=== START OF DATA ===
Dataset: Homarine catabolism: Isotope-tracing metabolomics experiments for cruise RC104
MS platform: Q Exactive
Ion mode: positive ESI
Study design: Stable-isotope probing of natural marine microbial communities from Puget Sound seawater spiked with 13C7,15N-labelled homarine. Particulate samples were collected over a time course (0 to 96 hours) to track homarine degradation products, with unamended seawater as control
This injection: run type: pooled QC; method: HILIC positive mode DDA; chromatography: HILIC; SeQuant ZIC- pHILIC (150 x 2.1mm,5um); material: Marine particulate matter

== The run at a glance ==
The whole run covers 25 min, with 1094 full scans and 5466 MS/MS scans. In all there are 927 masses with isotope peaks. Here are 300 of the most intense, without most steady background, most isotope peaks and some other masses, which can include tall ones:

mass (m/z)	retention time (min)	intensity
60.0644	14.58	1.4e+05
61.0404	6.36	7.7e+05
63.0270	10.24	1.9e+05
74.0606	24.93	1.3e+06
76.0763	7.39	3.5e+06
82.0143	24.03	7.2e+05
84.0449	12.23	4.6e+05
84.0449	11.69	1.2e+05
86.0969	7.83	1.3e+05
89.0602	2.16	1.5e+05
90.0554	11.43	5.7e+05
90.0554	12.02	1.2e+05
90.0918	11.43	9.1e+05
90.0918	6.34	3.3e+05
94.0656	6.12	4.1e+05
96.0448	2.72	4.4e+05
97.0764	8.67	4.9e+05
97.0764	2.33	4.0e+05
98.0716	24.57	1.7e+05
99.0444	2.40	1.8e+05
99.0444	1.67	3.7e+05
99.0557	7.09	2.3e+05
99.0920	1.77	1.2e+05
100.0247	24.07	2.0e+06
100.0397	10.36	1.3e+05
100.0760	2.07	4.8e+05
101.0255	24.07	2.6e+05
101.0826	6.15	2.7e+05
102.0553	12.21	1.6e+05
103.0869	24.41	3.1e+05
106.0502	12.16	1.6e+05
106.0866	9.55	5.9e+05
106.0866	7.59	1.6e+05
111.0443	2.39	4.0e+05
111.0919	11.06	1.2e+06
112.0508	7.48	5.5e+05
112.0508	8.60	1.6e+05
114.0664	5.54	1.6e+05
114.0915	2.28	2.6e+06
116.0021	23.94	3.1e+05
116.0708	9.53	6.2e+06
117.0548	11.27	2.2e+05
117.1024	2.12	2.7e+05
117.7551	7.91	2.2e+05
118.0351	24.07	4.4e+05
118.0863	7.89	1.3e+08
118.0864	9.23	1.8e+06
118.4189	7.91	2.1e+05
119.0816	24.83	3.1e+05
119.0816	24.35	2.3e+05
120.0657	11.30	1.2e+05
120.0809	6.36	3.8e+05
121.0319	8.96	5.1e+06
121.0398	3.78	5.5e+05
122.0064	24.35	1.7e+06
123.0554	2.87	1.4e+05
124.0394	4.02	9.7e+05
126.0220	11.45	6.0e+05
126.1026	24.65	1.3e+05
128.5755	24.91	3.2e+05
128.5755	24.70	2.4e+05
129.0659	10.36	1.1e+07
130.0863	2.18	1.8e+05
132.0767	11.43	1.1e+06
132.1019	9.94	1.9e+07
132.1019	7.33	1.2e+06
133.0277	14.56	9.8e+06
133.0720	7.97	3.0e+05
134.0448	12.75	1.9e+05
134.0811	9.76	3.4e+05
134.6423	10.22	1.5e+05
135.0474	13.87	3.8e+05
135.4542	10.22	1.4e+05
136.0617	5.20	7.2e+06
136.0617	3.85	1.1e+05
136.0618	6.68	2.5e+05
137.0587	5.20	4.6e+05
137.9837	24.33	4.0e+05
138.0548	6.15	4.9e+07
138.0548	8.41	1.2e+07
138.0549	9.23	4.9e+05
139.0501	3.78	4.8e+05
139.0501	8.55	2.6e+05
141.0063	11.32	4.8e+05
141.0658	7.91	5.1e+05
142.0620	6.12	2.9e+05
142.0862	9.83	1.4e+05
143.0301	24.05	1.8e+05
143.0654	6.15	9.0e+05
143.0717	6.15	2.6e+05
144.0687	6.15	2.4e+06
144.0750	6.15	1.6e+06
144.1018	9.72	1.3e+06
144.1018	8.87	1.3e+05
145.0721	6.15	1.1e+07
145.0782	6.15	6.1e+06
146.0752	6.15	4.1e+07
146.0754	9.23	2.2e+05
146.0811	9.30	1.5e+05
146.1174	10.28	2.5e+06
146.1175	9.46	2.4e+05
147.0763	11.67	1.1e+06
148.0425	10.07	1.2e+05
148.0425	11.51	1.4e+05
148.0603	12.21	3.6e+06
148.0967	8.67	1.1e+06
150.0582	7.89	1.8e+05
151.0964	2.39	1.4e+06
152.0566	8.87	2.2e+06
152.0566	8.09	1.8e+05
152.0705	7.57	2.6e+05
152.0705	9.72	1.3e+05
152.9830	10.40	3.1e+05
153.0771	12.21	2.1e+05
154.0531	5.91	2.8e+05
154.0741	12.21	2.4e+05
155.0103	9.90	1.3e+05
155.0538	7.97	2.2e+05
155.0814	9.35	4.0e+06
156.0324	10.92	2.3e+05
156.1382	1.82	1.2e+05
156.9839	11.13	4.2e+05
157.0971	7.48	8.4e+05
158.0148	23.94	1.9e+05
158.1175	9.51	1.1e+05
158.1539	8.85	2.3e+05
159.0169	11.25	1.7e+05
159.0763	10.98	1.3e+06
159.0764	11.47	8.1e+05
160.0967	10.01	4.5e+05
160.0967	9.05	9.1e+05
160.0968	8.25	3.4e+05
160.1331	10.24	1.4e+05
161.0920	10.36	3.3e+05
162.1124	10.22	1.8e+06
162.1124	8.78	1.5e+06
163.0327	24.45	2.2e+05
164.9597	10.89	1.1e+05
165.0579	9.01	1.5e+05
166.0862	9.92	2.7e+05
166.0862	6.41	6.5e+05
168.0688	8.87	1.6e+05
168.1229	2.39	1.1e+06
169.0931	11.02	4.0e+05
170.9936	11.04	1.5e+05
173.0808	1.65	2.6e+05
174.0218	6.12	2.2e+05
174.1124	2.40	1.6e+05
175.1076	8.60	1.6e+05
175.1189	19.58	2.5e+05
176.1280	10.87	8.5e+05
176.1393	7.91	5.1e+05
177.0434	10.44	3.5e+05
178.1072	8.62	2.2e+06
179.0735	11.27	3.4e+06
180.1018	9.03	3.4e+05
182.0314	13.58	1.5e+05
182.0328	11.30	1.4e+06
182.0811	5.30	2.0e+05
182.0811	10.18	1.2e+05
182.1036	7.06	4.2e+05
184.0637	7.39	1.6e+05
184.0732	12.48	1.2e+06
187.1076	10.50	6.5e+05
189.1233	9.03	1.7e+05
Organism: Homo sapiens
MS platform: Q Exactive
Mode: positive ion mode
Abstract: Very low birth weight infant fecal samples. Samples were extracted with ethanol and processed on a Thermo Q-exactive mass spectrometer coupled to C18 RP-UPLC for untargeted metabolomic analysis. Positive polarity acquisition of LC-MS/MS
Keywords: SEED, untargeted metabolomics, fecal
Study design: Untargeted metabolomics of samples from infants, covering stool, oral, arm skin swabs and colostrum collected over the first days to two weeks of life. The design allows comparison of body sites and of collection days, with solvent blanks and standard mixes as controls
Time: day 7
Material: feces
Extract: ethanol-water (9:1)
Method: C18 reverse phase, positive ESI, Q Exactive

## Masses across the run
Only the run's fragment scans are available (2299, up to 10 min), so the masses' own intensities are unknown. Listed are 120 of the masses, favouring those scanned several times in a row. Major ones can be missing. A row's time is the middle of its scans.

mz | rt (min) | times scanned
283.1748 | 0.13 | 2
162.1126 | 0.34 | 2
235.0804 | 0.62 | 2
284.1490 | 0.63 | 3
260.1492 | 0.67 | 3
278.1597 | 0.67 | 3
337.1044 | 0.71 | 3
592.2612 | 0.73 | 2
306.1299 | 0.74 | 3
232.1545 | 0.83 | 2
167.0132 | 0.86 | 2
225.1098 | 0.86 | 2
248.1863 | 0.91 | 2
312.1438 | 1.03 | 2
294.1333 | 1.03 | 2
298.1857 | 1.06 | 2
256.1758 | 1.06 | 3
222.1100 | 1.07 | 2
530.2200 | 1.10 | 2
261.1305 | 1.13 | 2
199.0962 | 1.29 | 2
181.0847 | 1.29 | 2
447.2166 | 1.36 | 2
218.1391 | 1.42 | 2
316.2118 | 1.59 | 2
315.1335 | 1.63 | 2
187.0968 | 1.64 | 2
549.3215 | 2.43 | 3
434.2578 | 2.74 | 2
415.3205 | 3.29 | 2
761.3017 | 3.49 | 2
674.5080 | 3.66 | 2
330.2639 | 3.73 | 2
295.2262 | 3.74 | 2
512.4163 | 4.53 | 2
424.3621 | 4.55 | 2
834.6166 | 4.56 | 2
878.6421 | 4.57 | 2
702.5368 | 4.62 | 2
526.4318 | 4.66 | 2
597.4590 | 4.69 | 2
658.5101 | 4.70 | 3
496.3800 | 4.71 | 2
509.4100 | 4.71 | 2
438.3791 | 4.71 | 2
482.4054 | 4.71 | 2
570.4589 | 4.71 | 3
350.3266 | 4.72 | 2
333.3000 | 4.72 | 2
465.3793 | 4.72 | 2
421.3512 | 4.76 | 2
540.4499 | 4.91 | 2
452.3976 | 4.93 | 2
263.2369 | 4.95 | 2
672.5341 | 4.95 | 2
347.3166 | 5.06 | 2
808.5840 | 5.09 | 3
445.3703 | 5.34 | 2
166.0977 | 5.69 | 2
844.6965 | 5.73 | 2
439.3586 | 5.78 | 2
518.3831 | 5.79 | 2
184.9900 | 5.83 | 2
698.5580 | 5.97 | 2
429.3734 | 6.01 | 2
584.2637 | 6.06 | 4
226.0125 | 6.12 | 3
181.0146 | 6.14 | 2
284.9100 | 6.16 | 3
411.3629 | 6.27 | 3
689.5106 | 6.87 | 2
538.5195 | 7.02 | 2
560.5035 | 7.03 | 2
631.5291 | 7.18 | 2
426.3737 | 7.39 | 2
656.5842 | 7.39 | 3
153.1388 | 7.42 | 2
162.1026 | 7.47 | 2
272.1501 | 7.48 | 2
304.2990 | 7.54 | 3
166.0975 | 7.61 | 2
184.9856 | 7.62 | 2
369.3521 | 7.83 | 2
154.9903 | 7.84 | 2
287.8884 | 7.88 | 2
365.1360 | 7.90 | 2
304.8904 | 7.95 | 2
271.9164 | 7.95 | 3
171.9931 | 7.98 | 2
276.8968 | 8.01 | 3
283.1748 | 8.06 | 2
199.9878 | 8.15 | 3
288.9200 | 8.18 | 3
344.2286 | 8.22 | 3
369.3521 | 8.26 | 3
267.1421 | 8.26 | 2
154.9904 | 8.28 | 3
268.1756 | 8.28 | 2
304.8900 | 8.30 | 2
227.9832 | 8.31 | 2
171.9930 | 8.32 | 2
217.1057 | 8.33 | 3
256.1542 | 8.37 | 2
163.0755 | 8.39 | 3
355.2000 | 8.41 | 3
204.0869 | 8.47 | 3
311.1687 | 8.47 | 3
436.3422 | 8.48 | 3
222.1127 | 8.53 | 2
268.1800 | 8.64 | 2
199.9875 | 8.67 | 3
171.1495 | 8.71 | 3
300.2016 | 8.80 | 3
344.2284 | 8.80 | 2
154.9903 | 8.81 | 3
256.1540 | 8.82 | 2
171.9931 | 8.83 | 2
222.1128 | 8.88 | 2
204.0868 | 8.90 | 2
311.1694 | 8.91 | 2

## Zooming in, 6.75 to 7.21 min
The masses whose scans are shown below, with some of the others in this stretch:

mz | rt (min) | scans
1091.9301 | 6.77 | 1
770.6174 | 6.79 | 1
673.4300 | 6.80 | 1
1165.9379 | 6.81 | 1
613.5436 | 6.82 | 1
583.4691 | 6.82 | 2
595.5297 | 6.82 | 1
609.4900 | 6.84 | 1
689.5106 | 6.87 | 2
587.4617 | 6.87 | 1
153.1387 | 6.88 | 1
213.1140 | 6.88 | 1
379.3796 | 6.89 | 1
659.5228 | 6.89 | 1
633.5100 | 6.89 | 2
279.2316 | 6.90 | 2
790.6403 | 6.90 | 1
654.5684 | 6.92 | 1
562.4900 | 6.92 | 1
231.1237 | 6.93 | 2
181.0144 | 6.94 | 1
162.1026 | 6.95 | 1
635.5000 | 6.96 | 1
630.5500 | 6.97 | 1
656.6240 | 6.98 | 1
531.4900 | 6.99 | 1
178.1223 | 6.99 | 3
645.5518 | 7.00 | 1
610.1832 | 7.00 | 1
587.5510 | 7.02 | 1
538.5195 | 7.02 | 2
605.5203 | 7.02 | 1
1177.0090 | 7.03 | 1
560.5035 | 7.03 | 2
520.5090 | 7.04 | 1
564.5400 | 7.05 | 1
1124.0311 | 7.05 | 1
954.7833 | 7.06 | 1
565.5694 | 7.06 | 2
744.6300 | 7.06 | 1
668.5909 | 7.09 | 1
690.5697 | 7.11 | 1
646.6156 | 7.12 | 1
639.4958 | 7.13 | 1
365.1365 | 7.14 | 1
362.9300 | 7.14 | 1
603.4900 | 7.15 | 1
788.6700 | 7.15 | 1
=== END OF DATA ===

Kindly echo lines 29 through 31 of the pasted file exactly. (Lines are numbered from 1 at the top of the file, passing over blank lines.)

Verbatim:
99.0444	1.67	3.7e+05
99.0557	7.09	2.3e+05
99.0920	1.77	1.2e+05